Video Rewind: Jim Morrison’s final show with The Doors

Jim Morrison, lead singer of The Doors, posed for "The Young Lion" (aka "The American Poet") session at Joel Brodsky’s studio in New York City, New York on September 18, 1967. Photo by Joel Brodsky.
Jim Morrison, lead singer of The Doors, posed for "The Young Lion" (aka "The American Poet") session at Joel Brodsky’s studio in New York City, New York on September 18, 1967. Photo by Joel Brodsky.
THIS ARTICLE WAS WRITTEN BY RYAN BRAY AND PUBLISHED BY CONSEQUENCE OF SOUND ON DECEMBER 13, 2013.

This week marks the anniversary of the last show The Doors ever played with their charming and enigmatic frontman Jim Morrison. While there’s plenty of Door fans who have been born and grown up in a world without Morrison, it doesn’t change the fact that the whole thing still feels oddly surreal. It’s no doubt because in that four-plus decades, the Lizard King’s rock and roll mythos has only grown in size and scope. When you’ve perfected, and in a lot of ways defined, the art of being an ageless musical deity, time is your best friend.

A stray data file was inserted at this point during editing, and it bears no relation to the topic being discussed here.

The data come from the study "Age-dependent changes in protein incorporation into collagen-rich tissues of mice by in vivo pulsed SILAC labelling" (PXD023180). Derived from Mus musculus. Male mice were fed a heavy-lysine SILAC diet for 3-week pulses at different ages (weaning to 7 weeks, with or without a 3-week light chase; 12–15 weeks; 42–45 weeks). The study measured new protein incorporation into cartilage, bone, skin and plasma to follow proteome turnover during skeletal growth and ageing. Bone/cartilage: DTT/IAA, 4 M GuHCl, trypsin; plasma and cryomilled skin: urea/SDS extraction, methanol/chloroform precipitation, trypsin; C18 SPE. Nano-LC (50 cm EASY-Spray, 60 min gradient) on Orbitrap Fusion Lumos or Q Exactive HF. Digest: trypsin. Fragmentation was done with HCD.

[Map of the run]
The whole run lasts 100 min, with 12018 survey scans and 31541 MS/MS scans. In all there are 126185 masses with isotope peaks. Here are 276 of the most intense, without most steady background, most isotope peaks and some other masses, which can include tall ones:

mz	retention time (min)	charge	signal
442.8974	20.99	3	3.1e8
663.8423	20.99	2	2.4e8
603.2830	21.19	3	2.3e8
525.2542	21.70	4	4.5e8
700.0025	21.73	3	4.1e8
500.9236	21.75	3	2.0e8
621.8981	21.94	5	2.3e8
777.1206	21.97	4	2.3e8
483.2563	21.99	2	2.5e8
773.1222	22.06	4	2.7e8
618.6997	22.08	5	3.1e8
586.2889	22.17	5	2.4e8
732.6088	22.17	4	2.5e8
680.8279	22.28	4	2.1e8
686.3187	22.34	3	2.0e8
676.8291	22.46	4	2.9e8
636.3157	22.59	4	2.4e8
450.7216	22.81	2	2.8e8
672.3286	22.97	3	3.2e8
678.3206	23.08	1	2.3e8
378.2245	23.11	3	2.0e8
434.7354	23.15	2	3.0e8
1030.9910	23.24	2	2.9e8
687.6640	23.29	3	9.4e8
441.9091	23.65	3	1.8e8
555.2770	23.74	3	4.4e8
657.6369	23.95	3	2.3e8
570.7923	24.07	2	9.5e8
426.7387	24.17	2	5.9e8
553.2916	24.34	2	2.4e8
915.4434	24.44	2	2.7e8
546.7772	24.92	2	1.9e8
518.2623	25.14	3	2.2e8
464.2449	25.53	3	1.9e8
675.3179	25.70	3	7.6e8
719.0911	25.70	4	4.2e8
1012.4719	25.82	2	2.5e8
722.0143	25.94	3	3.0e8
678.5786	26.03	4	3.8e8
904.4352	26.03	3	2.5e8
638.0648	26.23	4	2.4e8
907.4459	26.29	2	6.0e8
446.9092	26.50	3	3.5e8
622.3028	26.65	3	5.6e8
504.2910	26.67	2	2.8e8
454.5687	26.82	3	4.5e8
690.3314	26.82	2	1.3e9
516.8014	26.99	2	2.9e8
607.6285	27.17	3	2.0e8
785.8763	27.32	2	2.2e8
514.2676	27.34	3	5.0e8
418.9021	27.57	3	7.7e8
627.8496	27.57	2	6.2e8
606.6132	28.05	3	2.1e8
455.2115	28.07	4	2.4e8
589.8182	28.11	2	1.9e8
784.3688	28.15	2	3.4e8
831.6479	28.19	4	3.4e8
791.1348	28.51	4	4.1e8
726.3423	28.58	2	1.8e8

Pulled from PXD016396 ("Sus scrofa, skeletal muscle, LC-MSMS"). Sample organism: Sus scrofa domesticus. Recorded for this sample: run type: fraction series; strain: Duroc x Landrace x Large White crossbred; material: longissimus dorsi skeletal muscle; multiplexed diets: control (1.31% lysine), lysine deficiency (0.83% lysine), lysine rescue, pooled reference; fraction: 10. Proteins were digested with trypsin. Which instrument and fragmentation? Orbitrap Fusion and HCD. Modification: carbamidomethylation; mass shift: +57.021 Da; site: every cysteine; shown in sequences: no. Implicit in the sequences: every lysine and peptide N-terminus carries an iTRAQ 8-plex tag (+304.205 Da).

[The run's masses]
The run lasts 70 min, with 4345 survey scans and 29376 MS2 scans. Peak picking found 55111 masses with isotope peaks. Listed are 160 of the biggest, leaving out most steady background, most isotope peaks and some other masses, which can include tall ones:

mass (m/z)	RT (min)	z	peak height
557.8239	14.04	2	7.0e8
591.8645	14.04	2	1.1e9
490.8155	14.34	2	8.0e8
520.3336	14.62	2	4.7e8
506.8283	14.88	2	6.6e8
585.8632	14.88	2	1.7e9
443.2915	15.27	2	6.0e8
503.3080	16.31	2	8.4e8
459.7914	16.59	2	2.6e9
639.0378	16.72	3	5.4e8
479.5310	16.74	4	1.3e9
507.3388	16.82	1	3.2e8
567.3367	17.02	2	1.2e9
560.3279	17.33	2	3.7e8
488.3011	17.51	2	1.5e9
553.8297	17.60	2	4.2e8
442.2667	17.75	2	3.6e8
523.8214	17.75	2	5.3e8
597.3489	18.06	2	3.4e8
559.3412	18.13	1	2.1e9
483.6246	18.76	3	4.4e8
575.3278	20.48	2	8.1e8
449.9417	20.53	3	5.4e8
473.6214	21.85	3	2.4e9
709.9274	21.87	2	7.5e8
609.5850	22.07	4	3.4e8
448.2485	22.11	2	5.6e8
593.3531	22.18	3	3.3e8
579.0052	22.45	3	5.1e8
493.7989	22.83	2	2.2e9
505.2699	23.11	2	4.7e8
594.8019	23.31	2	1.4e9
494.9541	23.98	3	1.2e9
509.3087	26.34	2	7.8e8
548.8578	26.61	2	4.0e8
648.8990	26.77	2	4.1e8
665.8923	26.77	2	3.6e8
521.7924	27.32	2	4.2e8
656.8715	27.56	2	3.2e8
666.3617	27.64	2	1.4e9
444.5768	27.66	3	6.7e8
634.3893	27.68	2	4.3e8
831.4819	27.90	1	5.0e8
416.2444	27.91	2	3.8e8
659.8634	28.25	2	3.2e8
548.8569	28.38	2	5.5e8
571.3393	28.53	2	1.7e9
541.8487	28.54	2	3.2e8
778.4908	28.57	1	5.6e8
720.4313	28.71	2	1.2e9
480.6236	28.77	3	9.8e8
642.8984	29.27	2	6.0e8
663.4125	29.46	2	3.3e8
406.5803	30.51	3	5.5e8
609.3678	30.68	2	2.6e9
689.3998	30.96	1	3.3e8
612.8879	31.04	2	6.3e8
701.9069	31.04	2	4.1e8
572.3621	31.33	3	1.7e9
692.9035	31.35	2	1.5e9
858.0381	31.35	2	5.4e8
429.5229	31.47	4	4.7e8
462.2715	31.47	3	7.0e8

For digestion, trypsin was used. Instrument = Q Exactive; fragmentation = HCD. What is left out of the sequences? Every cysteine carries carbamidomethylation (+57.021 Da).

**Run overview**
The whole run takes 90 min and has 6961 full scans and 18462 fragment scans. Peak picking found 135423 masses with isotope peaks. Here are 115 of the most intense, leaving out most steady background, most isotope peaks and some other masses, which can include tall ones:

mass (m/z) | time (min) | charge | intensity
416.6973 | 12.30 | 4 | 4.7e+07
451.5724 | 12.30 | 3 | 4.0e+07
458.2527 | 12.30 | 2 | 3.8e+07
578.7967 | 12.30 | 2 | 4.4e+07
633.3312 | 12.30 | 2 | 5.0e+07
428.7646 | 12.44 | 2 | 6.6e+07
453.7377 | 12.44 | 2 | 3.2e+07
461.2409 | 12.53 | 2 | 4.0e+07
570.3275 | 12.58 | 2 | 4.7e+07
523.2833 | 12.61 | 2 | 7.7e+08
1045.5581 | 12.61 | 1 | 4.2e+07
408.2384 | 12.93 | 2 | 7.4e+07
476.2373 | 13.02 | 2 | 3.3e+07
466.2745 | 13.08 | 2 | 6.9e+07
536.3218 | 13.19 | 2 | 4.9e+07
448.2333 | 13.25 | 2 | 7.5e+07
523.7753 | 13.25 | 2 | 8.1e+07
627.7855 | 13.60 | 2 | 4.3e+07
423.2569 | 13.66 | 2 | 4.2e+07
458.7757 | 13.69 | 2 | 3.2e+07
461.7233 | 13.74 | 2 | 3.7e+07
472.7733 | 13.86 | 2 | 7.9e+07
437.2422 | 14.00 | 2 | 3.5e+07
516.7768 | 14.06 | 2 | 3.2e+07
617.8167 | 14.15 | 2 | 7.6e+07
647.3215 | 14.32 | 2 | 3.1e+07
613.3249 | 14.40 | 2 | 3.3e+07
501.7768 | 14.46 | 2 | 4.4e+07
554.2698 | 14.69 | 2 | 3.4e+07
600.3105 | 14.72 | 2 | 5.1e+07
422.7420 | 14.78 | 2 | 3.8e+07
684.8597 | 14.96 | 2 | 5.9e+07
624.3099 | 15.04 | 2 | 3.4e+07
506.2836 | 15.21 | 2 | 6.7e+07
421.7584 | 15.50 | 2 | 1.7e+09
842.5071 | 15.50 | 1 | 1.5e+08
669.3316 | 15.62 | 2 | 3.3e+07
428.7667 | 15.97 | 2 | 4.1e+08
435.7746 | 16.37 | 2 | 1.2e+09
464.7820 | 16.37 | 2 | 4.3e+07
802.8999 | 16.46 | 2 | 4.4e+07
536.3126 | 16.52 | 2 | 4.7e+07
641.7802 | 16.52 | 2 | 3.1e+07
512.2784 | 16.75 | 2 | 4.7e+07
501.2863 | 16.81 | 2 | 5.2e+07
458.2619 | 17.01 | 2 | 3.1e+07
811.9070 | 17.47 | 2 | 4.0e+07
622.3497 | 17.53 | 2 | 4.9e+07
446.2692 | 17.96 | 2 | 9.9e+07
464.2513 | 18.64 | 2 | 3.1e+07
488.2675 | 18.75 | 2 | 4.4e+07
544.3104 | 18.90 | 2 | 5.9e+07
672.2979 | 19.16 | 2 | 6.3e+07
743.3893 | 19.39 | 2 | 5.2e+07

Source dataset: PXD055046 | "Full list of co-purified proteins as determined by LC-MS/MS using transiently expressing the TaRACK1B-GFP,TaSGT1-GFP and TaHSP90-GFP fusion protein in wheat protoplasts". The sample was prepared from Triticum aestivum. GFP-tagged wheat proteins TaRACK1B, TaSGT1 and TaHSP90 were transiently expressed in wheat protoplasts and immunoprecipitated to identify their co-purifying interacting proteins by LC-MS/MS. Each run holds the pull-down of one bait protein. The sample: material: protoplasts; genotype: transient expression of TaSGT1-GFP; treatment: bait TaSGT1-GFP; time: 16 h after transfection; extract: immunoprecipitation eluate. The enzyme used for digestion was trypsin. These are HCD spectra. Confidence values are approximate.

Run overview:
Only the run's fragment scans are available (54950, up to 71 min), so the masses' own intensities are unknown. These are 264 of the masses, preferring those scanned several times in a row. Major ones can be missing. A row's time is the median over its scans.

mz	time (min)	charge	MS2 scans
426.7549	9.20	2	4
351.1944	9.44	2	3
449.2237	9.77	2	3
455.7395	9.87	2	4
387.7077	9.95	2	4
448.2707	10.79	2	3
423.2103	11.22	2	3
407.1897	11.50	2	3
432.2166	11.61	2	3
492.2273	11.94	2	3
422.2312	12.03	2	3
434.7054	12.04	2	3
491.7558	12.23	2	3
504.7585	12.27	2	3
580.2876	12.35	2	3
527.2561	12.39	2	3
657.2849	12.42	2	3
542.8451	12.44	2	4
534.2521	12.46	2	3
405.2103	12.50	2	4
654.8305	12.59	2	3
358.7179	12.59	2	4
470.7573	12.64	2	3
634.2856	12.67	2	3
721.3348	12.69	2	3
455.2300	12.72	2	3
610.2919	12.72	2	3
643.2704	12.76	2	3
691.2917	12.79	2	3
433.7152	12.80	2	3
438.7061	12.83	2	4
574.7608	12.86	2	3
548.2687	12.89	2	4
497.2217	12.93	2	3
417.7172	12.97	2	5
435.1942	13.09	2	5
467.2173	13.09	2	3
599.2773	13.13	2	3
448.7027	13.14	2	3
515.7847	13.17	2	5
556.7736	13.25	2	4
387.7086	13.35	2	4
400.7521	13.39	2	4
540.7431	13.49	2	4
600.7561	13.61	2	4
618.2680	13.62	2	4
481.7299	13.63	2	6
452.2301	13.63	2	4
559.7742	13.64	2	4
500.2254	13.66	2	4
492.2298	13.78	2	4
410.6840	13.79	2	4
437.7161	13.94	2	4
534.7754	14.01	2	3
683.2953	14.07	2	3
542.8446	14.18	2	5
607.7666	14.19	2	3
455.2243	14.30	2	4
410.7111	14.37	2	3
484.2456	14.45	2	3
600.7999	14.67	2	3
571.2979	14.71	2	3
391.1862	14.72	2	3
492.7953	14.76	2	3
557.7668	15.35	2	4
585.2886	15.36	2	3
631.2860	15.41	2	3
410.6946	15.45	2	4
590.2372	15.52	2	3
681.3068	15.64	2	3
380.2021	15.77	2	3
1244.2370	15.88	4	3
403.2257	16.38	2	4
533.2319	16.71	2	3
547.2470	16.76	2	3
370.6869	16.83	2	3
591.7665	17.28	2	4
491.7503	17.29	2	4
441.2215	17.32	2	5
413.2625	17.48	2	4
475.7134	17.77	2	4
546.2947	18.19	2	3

Stories of Morrison’s frequent drug use, fleeting affairs with throngs of women, the prodigious drinking, and his, um, penchant for over-sharing are larger-than-life tales embedded into the greater pop culture lexicon. Every time someone speaks up and rolls out their own Jim Morrison fable, it continues to take. There’s no rolling of the eyes or feigned interest; it’s just another chapter in the Morrison legacy that we all can’t wait to consume.

With that in mind, “Turn Out The Lights,” a documentary recapping The Doors’ last performance with Morrison at The Warehouse in New Orleans on December 12th, 1970, is fairly captivating. (Even if it’s nothing most fans haven’t already encountered.) Featuring testimony from staffers at The Warehouse and fans who were in attendance, all interspersed with archival footage from the show, the documentary paints a bleak portrait of the rock icon staggering his way to the end of a tumultuous road. This isn’t Jim Morrison, the suave and sexy poster child of 1960s psychedelia; it’s the bearded Jim Morrison, puke bucket by his side, passing out in the middle of “Light My Fire.”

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